Wagon days and hiking to Pioneer Cabin, Idaho

We drove south till we reached the sweet town of Ketchum nestled in an idyllic spot of Idaho. It was labour weekend so lots of events taking place but the big Wagon Days Parade wasn’t till tomorrow so we headed out of town along the Sun Valley Road for the Pioneer Cabin trailhead. The old guy at the info centre had told us the gravel road leading to the trail was fantastic condition, no washboarding, just a nice smooth ride. What the heck is wrong with people saying roads are good when their a pile of shit?! I don’t think he’d driven that round since he was a young lad. Eventually we made it to the carpark and said we’d personally hand our mechanics bill to that Man. Anyway, the trail led up 23 switchbacks through the woods and gained 2300ft elevation. It was our first cloudy, cool day in ages so the temperature was rather pleasant to hike in. We left the forest behind and traversed an alpine area of grassy hills and ridge-lines with views down sun valley and three mountain ranges.


After just hills we were finally confronted with proper mountains, big grey peaks and jagged ridge-lines. As we headed towards the mountains the Pioneer Cabin suddenly appeared below us. It was a rustic log cabin built in 1937 to encourage skiers to the area. In the end they decided the area was too beautiful to cover with ski lifts so they left that patch of wilderness along with the lone cabin for snow-shoeing and hiking. The cabin had a motif painted on its roof, ‘The higher you get, the higher you get’ I’m not sure of the significance to this but it made a good photo.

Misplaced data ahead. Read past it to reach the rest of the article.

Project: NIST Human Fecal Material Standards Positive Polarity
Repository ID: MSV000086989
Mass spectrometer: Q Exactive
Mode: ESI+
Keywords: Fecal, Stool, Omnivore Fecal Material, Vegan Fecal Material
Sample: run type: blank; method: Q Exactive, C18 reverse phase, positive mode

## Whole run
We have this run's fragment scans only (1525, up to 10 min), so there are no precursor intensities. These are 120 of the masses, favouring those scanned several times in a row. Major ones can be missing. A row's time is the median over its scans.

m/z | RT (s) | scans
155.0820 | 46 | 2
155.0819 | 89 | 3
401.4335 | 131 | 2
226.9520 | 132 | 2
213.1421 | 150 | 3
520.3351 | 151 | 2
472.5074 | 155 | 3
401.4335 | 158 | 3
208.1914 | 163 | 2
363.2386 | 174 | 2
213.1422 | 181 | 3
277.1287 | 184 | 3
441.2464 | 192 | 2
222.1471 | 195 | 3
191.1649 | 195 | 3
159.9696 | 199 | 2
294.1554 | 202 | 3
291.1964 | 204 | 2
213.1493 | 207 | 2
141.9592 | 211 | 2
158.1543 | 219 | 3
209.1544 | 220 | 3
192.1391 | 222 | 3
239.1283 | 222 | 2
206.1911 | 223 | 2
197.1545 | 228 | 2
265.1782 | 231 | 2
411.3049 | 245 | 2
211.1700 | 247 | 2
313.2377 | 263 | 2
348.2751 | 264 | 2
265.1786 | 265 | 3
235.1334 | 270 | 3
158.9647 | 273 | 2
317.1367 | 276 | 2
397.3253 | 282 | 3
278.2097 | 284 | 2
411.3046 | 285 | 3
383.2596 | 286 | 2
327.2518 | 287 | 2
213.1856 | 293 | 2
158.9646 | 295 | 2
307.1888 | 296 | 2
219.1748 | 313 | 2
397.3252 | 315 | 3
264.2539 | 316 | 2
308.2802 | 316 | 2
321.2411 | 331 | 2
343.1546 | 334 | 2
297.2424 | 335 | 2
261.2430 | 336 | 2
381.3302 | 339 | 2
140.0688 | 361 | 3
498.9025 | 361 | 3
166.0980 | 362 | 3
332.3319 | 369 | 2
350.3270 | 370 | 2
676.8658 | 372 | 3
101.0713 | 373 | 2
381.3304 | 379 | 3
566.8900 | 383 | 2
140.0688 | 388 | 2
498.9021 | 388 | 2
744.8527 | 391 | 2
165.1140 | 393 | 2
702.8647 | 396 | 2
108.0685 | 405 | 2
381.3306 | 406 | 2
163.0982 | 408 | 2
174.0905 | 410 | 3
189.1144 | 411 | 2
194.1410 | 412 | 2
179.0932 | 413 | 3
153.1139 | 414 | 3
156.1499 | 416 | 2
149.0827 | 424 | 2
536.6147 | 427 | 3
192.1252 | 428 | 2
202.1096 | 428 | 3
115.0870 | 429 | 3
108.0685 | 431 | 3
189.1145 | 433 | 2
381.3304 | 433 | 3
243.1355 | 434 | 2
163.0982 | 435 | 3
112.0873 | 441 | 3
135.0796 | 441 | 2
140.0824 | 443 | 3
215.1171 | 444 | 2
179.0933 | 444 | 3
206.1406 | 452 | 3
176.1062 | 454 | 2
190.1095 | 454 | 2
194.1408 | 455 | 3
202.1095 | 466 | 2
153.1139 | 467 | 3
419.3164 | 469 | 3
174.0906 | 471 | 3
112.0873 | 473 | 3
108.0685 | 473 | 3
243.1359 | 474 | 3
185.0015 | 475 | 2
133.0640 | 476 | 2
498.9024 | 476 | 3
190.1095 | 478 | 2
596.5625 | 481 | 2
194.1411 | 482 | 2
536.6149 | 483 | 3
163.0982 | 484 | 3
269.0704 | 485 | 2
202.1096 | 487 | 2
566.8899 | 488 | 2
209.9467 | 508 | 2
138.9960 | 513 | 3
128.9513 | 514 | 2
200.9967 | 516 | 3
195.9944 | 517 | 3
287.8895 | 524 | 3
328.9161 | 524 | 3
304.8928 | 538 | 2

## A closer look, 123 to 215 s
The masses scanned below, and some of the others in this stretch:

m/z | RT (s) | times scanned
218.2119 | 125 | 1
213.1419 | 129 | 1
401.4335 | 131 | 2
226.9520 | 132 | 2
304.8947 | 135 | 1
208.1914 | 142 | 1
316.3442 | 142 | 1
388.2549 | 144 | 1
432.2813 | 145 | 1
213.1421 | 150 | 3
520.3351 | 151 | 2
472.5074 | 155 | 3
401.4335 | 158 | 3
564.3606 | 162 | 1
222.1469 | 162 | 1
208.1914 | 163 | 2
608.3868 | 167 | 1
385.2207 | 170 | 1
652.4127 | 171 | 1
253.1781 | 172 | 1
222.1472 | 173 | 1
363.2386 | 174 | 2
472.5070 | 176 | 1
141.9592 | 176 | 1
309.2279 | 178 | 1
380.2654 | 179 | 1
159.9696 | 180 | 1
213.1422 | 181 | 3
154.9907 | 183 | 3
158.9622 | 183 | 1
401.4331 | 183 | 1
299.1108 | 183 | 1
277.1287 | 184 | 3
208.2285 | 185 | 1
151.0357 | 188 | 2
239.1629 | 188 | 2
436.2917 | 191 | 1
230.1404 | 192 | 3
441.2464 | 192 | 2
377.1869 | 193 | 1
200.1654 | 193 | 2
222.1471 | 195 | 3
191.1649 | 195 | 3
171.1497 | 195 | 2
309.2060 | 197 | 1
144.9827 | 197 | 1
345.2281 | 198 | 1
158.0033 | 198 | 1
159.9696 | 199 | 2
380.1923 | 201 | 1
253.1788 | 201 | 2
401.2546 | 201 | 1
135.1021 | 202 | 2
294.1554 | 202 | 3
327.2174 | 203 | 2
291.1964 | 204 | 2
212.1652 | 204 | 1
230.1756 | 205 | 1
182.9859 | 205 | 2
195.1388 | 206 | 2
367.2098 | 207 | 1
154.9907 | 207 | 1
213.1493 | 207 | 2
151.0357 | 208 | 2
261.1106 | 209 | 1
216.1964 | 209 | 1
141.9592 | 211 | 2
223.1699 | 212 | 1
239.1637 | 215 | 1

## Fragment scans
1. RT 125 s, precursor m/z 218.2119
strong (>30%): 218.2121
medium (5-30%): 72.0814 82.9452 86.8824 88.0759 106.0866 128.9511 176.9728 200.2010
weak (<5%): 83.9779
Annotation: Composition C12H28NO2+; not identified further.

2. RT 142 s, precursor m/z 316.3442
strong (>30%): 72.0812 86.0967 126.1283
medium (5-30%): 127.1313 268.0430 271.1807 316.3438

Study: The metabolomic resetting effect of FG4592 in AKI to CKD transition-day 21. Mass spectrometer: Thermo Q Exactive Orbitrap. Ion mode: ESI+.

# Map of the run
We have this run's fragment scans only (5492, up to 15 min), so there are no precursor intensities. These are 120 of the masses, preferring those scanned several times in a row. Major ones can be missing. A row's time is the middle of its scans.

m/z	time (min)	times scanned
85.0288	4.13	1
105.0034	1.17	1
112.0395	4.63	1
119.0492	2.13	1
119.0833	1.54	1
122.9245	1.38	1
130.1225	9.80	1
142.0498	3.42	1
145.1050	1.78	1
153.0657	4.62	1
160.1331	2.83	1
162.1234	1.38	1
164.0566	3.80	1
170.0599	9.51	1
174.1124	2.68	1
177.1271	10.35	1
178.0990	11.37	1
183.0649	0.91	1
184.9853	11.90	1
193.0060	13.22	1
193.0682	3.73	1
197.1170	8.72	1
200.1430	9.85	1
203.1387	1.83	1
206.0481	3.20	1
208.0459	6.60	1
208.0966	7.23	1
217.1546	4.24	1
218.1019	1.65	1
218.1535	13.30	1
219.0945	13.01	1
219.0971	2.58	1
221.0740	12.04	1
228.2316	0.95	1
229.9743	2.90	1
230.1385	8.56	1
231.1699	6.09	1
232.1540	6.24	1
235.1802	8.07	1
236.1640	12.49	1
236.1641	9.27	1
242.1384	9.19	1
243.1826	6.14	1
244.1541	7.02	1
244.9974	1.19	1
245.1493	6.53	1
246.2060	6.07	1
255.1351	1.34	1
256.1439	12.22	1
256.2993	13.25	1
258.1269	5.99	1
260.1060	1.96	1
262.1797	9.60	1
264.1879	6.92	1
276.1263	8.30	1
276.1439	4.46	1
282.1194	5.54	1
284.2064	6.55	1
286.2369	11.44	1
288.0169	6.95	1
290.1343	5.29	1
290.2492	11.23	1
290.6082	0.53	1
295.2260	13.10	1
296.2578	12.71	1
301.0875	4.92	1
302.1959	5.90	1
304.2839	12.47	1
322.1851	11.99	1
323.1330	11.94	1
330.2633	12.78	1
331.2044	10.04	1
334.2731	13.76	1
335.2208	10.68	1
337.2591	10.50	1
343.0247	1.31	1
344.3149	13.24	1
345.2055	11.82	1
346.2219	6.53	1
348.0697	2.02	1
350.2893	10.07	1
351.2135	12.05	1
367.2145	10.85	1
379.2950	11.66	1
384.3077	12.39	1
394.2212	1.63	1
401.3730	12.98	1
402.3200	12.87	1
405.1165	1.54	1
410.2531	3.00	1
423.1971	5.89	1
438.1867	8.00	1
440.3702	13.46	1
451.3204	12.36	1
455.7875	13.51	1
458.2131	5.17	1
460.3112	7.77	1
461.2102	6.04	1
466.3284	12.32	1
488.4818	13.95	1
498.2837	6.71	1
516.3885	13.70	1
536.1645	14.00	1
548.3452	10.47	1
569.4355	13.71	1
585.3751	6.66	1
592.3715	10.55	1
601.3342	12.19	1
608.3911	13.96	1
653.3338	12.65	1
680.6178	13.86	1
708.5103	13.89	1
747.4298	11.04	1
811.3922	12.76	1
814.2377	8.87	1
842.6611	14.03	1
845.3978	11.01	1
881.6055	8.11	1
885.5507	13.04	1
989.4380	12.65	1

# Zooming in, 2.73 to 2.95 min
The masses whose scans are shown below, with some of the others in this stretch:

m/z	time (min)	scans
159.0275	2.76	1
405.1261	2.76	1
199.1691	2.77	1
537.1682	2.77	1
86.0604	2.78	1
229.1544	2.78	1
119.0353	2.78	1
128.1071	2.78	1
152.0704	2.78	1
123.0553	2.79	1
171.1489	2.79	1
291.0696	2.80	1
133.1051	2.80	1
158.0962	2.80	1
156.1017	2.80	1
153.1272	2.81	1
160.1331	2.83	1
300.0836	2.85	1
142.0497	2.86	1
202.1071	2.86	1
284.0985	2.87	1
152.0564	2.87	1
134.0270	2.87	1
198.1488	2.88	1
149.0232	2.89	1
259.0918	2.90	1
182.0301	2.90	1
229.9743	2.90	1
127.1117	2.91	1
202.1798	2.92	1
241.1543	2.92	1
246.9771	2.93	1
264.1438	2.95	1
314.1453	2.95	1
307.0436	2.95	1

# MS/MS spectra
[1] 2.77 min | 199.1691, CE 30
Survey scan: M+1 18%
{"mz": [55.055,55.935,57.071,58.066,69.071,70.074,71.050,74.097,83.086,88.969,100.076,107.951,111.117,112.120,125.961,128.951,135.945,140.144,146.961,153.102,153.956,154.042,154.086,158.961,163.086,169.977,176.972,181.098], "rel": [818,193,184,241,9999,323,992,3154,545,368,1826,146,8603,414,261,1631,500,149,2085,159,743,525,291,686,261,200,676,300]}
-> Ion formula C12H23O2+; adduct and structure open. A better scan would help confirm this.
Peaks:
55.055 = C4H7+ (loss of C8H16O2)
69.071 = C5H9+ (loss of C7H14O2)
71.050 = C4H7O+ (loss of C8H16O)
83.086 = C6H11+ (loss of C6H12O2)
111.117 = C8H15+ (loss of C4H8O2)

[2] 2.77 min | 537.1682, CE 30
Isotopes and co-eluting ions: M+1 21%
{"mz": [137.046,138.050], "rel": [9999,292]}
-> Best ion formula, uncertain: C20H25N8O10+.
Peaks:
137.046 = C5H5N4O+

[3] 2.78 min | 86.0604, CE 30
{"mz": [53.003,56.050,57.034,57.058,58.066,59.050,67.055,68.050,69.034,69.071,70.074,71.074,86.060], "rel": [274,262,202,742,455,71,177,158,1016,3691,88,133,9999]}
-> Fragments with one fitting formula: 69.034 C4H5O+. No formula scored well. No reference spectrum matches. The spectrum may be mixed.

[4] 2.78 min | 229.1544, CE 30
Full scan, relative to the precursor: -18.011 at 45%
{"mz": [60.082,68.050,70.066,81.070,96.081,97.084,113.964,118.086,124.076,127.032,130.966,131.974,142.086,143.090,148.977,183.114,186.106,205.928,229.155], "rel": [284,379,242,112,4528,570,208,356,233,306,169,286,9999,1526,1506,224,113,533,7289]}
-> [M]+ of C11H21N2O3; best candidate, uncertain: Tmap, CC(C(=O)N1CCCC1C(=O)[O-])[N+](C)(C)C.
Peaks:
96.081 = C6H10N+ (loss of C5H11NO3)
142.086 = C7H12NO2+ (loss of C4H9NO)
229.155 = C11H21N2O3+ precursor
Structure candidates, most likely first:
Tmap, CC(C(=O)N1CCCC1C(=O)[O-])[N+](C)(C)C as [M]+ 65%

We entered the cabin and were surprised to find it so equipped. The main room had 4 bunk beds, sleeping bags dangling from beams, a log burning fire, gas stove, table, chairs, pots and pans and even a shelf full of bits and bobs. People swapped items they had for things they needed. There was a pile of log books which everyone signed, maybe to encourage people to write in the book and not on the walls as hundreds of people had done. The joining room was a really creepy extension with two bunks and a hammock style chair hanging down. It was a bit Blaire Witch for my liking. I filmed myself walking through the cabin and as I entered the creepy room Craig was sitting in the hammock with a crooked neck and bulging eyes. He also did screaming faces through the window while I was taking photos from the outside. Don’t think I’d fancy a night camping there.